The latter is one of the earliest solo concertos for this instrument in history. It is remarkable that it is the only concerto which requires the 5-stringed instrument tuned in D which was widespread in Vienna at the time. This suggests that Kohaut must have been well acquainted with the features of the double bass. That is confirmed by the music historian Maximilian Stadler (1748-1833) who wrote that Kohaut was a "master of the violon" (referring to the violone or double bass viol). The accompaniment is - in line with the Viennese fashion of the time - for two violins and bass. The term "bass" refers to the double bass, as Kohaut makes a clear distinction between the cello and the double bass. As a result we hear two double basses, although of a different type, which leads to a quite peculiar sound.

The double bass also participates in the other compositions on the programme. The Divertimento Primo in B flat is for lute obbligato, two violins and bass, whereas the Concerto for lute in B flat and the Sinfonia in f minor are scored for two violins, viola and bass. The latter is notable for its closeness to the style of Carl Philipp Emanuel Bach, and it is suggested Kohaut could have become acquainted with the music of this Bach during the concerts at Van Swieten's. The work is in three movements, but the first consists of a sequence of contrasting sections, one of which is a fugue. This work was still appreciated in the latter half of the 19th century by Eduard Hanslick.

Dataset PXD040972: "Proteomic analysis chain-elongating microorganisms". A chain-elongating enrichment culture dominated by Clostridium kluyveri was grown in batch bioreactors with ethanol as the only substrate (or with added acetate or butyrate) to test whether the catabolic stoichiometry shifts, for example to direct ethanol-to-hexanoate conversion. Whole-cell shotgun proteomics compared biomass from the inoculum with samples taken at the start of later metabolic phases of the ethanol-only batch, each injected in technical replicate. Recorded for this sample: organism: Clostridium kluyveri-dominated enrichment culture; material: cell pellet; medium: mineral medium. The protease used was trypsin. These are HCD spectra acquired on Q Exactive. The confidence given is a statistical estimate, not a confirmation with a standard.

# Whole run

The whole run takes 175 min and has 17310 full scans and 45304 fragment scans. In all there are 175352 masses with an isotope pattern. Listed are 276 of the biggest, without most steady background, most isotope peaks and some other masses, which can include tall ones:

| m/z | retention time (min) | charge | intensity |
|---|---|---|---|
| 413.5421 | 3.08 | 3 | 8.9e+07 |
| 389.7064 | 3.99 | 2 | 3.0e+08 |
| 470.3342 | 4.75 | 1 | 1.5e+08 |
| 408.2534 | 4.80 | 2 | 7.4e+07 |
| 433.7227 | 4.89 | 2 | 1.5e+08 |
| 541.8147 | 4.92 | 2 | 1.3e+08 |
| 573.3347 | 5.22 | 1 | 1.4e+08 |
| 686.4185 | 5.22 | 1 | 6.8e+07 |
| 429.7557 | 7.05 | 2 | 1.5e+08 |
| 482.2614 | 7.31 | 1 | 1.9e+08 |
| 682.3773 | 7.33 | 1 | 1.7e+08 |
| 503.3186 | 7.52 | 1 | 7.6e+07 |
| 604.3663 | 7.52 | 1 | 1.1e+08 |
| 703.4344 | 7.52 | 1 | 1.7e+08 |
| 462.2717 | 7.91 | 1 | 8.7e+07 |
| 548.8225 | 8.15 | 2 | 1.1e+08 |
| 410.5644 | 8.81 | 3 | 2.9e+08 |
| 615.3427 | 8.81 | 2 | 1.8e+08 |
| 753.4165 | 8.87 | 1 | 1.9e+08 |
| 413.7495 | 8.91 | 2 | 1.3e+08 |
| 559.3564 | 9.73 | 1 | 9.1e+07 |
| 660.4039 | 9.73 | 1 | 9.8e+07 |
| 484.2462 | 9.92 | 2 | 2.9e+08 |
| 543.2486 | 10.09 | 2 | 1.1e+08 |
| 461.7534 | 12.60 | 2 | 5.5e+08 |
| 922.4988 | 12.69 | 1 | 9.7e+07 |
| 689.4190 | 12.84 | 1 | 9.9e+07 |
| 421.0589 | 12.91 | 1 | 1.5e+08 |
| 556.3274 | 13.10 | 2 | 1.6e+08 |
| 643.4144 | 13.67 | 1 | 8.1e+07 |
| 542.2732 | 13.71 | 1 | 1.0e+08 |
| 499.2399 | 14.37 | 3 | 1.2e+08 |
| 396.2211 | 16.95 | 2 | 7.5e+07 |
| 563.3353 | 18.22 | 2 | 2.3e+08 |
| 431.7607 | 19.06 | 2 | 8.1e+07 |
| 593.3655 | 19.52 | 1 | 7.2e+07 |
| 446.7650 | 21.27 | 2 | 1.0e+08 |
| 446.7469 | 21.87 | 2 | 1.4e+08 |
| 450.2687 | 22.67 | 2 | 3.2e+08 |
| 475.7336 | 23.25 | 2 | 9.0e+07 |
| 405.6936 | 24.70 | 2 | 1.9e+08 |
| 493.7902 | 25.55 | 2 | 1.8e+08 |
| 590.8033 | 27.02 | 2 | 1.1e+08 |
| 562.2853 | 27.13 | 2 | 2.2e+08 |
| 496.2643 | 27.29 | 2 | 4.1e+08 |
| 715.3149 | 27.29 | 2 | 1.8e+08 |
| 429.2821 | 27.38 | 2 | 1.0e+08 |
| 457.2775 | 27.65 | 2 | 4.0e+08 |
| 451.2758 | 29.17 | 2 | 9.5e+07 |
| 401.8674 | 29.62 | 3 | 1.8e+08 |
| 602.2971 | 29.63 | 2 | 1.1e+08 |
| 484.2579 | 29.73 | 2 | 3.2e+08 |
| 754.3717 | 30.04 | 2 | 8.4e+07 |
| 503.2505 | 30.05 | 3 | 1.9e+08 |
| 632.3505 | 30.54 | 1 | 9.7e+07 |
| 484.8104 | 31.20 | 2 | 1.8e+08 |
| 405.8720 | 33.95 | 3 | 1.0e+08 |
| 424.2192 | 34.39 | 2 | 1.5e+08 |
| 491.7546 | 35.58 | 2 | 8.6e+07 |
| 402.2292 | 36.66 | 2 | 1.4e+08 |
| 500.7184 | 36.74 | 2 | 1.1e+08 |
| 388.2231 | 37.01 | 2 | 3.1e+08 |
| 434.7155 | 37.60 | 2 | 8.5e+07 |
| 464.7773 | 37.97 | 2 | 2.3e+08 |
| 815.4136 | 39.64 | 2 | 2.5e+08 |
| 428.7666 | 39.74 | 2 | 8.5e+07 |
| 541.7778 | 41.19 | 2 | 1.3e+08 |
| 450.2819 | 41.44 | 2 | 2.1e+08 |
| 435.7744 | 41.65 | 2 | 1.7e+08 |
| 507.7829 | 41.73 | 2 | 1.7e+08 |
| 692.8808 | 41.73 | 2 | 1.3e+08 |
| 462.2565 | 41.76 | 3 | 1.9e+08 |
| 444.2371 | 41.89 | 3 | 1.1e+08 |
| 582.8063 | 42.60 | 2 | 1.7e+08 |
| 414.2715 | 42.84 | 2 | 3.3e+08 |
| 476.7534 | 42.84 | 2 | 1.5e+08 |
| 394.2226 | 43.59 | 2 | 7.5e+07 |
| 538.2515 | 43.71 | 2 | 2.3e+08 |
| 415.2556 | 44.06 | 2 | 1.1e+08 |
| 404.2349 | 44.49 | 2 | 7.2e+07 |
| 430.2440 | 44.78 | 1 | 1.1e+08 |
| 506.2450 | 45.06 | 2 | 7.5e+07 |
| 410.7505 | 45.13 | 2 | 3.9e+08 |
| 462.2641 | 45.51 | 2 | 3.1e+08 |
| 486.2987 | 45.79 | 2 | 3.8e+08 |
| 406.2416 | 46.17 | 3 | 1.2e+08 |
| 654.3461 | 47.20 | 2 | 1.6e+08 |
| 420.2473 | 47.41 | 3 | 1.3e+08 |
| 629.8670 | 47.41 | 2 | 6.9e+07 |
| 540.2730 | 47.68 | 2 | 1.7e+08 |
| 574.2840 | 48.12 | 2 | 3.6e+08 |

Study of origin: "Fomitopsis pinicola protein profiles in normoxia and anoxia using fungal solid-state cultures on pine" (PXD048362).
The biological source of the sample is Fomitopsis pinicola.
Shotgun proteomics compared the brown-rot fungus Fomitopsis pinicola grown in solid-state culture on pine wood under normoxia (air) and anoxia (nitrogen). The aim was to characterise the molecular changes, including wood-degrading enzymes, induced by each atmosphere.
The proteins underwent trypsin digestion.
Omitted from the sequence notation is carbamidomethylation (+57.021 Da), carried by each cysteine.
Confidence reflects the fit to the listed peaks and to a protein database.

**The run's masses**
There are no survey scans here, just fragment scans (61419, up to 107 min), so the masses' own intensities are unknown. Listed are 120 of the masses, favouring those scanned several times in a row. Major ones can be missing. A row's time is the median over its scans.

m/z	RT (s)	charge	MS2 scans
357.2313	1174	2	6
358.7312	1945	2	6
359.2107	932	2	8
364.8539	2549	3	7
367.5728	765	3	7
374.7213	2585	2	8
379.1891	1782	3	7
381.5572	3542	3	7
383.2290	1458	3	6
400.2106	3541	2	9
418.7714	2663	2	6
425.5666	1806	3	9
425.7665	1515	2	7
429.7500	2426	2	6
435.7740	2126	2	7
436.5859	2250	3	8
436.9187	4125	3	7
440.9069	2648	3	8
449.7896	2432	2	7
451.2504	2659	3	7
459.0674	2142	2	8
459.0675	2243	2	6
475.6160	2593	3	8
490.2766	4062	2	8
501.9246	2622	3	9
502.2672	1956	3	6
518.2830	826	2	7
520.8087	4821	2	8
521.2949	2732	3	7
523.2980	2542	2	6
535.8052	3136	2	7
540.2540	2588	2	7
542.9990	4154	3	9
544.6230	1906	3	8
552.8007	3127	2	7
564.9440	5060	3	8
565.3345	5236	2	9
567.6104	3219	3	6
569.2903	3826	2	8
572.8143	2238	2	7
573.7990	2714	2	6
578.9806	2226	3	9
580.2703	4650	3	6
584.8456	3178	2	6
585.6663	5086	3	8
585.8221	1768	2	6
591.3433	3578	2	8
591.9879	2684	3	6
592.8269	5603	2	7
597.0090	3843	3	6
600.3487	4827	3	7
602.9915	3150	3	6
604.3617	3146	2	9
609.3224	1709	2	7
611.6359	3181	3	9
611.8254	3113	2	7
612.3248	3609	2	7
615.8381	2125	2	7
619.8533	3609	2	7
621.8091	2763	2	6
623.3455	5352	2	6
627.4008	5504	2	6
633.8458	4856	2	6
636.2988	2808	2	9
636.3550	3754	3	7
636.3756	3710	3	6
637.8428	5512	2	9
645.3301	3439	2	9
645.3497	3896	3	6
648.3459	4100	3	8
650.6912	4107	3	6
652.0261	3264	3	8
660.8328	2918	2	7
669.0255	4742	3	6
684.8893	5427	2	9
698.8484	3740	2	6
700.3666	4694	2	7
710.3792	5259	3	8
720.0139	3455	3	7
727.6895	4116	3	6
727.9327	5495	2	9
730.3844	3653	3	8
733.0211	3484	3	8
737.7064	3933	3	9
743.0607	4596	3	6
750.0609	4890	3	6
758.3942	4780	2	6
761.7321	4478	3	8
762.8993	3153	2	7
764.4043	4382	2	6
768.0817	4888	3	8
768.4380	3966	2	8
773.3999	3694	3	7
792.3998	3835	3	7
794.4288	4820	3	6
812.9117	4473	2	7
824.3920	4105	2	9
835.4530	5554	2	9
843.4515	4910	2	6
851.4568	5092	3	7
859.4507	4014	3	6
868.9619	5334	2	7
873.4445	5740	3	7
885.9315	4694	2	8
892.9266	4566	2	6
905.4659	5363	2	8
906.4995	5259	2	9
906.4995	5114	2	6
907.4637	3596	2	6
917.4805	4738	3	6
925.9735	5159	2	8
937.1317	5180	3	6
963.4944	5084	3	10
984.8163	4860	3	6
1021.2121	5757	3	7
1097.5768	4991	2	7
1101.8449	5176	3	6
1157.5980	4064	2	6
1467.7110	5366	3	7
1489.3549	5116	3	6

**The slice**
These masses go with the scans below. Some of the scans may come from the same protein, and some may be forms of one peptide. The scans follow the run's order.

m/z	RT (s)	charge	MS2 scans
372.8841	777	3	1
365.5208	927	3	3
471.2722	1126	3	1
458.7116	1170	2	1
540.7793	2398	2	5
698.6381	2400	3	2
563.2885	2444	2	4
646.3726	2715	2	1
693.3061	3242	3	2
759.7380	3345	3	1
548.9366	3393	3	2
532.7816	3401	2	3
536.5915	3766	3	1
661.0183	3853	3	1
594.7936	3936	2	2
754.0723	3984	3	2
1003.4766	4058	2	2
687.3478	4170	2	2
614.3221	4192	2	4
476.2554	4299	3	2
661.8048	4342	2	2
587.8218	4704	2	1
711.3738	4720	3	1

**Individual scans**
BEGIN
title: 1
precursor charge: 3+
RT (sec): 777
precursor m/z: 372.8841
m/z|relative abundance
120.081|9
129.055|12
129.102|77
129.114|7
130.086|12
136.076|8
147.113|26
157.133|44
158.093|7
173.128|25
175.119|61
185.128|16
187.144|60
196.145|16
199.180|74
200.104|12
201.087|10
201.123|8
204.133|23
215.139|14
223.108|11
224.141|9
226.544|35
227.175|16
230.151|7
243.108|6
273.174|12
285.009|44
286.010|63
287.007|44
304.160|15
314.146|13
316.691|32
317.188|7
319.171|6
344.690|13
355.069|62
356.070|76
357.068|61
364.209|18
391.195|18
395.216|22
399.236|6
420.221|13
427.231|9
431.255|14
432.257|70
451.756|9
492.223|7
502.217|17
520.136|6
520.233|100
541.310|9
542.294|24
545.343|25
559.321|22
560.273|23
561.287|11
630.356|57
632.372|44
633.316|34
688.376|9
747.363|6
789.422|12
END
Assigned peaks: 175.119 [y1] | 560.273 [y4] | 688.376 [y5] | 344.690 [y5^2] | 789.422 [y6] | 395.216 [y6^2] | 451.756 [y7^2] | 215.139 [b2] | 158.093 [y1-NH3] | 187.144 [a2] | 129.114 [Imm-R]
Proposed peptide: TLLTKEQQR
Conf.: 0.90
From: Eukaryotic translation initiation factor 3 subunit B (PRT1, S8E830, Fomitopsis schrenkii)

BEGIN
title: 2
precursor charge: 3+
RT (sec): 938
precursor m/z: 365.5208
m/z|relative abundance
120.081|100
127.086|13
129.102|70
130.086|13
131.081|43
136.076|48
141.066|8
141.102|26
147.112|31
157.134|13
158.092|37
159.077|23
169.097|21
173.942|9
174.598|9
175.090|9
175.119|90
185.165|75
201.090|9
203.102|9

The Divertimento in B flat is more than what one usually associates with this kind of music. It has more depth, and is less easy on the ear than other music of this kind. I have the feeling, though, that this is also due to the performance. The heavy attacks of the strings and the strong dynamic accents probably make this piece more serious and lend it more weight than it needs. That is also the case with the Trio in F, which is attributed to Haydn, but doesn't sound very Haydneske. It is scored for lute, obbligato violin and bass. This scoring also suggests a divertimento-like piece, but its length is not what one would expect, with its three movements each taking more than six minutes. It is a substantial piece, but again I feel that it is given too much weight.

That doesn't diminish my admiration and appreciation of what Ars Antiqua Austria delivers here. Again Gunar Letzbor and his colleagues have come up with rare repertoire which sheds an interesting light on a hardly-known aspect of musical life in Vienna in the classical era. Kohaut deserves his own place among the Viennese classics, and the Sinfonia in f minor has made me curious about his other symphonies. As there are not that many solo concertos for the double-bass, Kohaut's Concerto in D is an interesting addition to the repertoire. Hubert Hoffmann, who also wrote the comprehensive liner-notes, gives an outstanding performance of the lute parts. Equally excellent is Jan Krigovsky as the double-bass soloist.

This disc is great stuff for curious minds, who like to broaden their musical horizon.

Johan van Veen (© 2010)